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Joe's Neighborhood

Two characters and a dog in Woodland Cemetery


The graves sprawl over the bright green and faded brown grass like grazing cattle over the stubble of an Iowa corn field. Narrow blacktop roads meander here and there across the 65 acres. Pools of sunshine dance on the white granite tombstones and the half-buried markers of grey river rock. While the many trees with small leafing buds stand quietly in respect. 

Woodland Cemetery on the cusp of spring.

Mike Rowley tells a story. 

More than 100 years ago, there was an undertaker preparing a body, and this dog appeared and always seemed to be underfoot. So the days go by, and they have the funeral at the cemetery. Again, they see the dog off to the side. The burial takes place. The caretaker at Woodland Cemetery notices this dog still hanging around this guy’s grave. So, they try to give the dog food and water. 

Mike Rowley is a big man. Broad shoulders. Wide smile. Well spoken. Unsurprisingly, a retired pharmaceutical salesman; surprisingly, a collector of stories, a curious historian, and the savior of many a grave in Woodland Cemetery.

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“My dad died when I was about 8. I spent a lot of time with my grandparents. I was the youngest in my family. I always had a natural interest in history. Never made any money off it, though.”

Mike speaks with a subdued intensity that is hidden behind a smile and a quick laugh. Don’t be fooled, folks, he has a plan. And since he is bigger than his skin, he tries not to overwhelm his listener with his enthusiasm for whatever plan that is. 

“We were in cemeteries all the time as the old relatives died off. I always thought cemeteries were fascinating, and I wondered what that guy did or what did she do. Why interest in the small stories? It’s not the headlines that make people tick; it is the little untold things.”

Mike smiles.

“Maybe I like the small stories because I have a short attention span?”

Hah! Or maybe it’s from touching your own tombstone? 

Mike was awarded the 2023 Lifetime Achievement Award from Des Moines Parks and Recreation — “Mike Rowley, whose relationship with Des Moines cemeteries began more than six decades ago, has worked tirelessly to honor and remember those laid to rest within them. Rowley has spent countless hours researching stories, planning cemetery projects, and curating our city’s history.” 

Days go by, and the dog will not leave. It’s really getting famished. Finally, the caretakers wife gets the dog to come home with them. The dog’s name is Queen. 

Mary Christopher, a Realtor in the Des Moines area with VIA (a group of “mature Realtors who help each other rather than compete,” according to Mary), just wrote a book with Mike — “Woodland Cemetery in Des Moines: A History.”

”I decided to do this book on Woodland Cemetery because there really wasn’t a book of all the stories. I approached Mike by accident — he was leaning over a grave — and we were introduced.”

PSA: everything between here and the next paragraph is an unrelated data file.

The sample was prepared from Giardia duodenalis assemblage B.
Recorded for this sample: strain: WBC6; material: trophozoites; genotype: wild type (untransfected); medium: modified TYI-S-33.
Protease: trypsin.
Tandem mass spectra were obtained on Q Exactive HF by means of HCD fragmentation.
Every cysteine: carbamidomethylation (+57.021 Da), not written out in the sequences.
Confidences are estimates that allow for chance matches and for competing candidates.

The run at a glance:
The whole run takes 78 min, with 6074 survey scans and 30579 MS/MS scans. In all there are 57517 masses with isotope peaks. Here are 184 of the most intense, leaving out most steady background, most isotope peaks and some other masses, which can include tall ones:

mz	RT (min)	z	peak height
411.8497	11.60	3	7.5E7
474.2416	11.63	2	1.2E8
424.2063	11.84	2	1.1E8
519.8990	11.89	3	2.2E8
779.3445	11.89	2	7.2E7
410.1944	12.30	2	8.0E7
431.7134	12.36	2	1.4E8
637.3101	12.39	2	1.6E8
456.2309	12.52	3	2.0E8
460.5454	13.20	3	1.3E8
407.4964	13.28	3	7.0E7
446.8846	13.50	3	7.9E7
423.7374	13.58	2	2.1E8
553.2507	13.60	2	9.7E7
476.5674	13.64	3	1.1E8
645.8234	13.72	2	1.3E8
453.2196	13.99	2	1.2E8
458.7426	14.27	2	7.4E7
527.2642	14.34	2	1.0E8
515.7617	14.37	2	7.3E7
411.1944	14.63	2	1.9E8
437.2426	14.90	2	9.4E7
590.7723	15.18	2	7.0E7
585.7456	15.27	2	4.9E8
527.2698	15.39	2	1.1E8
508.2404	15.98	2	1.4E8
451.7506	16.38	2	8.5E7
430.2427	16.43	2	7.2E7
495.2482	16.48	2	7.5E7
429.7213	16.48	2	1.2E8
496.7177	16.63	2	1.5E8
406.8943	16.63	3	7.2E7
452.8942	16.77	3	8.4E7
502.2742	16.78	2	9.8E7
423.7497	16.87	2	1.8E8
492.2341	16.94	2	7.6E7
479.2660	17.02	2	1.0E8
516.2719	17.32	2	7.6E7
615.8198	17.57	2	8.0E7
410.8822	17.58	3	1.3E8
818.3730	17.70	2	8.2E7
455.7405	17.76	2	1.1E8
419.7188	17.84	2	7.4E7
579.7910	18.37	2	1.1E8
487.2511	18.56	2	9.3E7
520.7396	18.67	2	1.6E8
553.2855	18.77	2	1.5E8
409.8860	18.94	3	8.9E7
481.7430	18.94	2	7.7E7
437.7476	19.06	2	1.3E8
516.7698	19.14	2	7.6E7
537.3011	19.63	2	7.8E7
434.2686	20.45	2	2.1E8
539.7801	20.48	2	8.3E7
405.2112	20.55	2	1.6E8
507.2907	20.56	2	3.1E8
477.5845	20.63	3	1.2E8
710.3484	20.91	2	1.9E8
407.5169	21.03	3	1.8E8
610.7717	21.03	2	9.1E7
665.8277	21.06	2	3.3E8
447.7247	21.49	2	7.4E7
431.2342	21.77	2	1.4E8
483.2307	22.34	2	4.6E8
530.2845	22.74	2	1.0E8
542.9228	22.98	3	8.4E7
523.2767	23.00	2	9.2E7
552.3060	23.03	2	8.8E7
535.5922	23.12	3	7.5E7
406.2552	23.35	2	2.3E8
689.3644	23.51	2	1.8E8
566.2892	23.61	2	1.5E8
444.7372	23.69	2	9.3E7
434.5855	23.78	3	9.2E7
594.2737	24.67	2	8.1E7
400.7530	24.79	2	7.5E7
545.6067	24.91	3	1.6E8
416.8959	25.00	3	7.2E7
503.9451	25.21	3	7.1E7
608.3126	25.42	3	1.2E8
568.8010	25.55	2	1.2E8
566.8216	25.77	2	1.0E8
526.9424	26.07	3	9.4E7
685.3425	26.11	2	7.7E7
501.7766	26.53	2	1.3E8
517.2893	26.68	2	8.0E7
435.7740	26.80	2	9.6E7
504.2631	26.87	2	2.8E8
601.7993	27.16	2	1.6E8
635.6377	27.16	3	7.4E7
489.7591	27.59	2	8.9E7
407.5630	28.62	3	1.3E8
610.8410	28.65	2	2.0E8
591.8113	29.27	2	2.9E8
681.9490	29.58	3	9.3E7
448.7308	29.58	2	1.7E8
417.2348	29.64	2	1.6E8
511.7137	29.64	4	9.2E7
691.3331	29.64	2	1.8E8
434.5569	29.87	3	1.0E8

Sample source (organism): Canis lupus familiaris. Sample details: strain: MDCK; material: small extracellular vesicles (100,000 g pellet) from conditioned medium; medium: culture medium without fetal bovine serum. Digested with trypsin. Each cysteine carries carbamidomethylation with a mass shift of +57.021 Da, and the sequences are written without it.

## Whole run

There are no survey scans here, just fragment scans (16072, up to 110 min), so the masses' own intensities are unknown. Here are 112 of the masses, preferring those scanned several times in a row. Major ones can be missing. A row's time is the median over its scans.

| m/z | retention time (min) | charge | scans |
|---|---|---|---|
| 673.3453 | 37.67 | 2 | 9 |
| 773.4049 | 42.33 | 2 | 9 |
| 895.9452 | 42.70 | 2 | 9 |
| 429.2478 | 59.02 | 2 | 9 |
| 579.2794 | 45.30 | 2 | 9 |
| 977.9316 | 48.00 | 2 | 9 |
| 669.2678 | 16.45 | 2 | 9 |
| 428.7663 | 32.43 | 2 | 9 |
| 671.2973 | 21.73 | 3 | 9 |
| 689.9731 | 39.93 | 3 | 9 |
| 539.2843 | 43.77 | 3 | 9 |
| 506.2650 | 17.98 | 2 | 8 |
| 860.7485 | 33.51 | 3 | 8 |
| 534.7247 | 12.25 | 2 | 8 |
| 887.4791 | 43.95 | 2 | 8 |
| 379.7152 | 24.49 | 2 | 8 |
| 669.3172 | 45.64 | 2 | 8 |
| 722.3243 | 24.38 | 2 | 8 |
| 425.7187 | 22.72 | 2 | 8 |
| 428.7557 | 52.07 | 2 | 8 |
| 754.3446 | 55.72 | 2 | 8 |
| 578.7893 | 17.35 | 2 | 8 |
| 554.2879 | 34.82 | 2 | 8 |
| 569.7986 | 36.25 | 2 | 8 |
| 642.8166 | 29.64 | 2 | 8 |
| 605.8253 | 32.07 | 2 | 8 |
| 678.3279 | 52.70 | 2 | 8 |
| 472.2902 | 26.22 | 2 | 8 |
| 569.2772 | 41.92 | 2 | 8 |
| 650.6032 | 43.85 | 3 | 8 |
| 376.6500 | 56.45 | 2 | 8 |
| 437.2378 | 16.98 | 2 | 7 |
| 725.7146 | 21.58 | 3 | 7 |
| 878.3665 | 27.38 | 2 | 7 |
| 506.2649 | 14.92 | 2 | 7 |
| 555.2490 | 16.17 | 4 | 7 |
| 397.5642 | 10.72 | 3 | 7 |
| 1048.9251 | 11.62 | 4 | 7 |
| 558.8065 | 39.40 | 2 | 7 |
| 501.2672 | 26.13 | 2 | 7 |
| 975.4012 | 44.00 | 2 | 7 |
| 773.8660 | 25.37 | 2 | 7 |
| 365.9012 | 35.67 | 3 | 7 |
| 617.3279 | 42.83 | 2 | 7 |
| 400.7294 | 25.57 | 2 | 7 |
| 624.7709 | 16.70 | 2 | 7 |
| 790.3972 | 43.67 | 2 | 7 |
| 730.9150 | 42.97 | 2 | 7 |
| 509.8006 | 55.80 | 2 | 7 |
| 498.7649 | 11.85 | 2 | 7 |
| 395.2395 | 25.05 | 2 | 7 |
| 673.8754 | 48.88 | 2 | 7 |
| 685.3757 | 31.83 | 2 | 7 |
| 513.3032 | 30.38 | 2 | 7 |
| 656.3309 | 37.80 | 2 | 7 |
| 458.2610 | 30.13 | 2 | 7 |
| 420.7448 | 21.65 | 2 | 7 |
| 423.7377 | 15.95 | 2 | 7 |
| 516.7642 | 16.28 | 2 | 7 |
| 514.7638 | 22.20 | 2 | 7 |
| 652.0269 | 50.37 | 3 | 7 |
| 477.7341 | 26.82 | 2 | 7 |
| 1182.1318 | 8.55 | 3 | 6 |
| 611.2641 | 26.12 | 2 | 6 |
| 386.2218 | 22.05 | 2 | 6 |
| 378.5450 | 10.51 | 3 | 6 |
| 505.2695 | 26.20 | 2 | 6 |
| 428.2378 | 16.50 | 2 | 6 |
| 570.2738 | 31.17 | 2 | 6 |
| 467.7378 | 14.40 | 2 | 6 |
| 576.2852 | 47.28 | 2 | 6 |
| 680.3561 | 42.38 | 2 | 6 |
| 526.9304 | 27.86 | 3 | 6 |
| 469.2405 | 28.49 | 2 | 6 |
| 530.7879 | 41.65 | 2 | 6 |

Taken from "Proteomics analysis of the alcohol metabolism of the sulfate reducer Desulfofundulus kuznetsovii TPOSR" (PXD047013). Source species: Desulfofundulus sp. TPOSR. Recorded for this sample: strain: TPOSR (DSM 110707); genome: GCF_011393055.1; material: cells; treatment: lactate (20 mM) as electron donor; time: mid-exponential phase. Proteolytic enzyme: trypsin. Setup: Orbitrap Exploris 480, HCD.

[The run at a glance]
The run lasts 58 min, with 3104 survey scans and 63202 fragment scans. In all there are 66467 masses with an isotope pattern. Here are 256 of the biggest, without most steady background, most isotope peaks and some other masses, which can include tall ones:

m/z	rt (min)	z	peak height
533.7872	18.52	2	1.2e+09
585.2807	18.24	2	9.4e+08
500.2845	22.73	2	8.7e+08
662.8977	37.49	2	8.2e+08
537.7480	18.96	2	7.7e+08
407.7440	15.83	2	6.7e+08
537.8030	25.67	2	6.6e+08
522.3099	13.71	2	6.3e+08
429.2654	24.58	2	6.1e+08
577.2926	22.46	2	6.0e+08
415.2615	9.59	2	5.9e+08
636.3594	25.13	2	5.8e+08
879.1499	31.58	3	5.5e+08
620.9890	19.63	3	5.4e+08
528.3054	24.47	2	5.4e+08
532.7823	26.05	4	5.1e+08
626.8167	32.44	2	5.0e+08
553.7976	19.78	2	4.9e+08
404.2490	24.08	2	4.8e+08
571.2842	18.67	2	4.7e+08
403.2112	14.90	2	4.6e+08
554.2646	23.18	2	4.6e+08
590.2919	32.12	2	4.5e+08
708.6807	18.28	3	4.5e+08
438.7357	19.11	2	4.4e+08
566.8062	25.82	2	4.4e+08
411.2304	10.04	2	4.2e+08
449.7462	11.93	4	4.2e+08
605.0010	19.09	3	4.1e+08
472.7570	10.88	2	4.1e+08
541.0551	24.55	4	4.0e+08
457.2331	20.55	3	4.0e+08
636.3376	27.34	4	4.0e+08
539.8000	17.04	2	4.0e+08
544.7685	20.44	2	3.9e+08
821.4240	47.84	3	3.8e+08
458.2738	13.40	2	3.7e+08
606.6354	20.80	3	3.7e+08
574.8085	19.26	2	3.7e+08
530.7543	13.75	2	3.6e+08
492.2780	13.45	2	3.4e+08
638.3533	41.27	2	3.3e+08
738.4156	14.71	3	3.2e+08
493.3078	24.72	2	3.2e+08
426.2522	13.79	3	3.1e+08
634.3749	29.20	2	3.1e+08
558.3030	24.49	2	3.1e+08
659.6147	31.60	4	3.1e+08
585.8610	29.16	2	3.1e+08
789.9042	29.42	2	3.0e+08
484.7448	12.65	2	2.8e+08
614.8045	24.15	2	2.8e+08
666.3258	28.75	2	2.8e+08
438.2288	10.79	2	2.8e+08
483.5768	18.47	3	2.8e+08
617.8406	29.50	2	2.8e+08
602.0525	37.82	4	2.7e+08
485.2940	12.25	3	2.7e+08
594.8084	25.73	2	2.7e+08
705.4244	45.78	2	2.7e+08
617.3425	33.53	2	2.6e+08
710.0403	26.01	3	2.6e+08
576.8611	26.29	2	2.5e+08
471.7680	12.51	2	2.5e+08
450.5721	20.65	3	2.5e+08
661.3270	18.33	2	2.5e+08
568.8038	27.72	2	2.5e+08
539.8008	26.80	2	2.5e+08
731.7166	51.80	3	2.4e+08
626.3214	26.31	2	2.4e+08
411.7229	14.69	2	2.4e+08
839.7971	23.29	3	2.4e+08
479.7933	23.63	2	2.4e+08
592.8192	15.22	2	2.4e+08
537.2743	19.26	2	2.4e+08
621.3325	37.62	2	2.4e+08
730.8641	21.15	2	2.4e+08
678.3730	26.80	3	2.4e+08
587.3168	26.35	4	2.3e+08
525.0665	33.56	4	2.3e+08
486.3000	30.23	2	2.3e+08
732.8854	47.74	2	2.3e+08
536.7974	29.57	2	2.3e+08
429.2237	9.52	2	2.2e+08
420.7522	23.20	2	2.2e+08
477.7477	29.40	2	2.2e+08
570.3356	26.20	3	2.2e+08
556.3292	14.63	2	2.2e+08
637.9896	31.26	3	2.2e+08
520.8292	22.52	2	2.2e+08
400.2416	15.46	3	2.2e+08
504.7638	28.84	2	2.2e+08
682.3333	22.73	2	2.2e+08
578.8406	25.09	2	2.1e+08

How appropriate. 

Mary smiles easily and speaks of cemeteries with the bright eyes of a young kid showing you their favorite toy. 

“I love cemeteries. I can’t travel without stopping at every cemetery. I don’t know why I love it. It’s a little creepy, but I love it.”

But Mary’s no dreaming kid, she is a “get it done” person. Without a doubt, she’s who you want organizing your life. Mary roped in Mike as her coauthor and then put together a team of eight or nine people to flesh out their research. And several years later, voila — a book of stories about Woodland Cemetery. 

“Has this book made me think of my own death?” Mary pauses, “My sister told me that even though I’m to be cremated, I should really have a stone at Woodland… I thought about it, and that’s what I did.”

Mary smiles, looking off into space.

“This book has made me appreciate people more. Here’s all these people gone, some not forgotten who were famous, but many of them forgotten for over 150 years. To think that someone will remember me for 150 years, that’s cool. At least people might remember a couple of books I’ve written.” Mary laughs at herself. 

A legacy then?

“I feel like life is really short. But, as someone said, as long as someone keeps saying your name, you’re still alive.” 

Two or three years later, the caretaker’s wife is sitting at home and the dog is agitated trying to get her attention. Finally, the dog is making such a fuss that she follows the dog out of her bedroom. Minutes later, the ceiling crashes down. The house had been on fire. Both of them made it out alive.

“I thought I’d never live to be 66,” says Mike. “I don’t think death is good or bad. However, as one of the stones has inscribed on it, ‘Words suggest, actions show.’ And the action doesn’t have to be grandiose. We started putting in stones for veterans whose graves hadn’t been marked, and we set a goal for five. Now we’ve done over 300. I tell people not to be intimidated by the numbers — just do one.”

So if you go to Woodland Cemetery, and if you’re walking along the street, there is a little step and it says McBride on it. The step is the gravesite of the caretaker of long ago who took Queen home. We thought, as the step was so small, it was too small for you or me to step on, but perfect for Queen to rest upon. We like that thought. 

So there you have it. Two characters and a dog leaving their mark on Woodland Cemetery. ♦

Joe Weeg spent 31 years bumping around this town as a prosecutor for the Polk County Attorney’s Office. Now retired, he writes about the frequently overlooked people, places and events in Des Moines on his blog:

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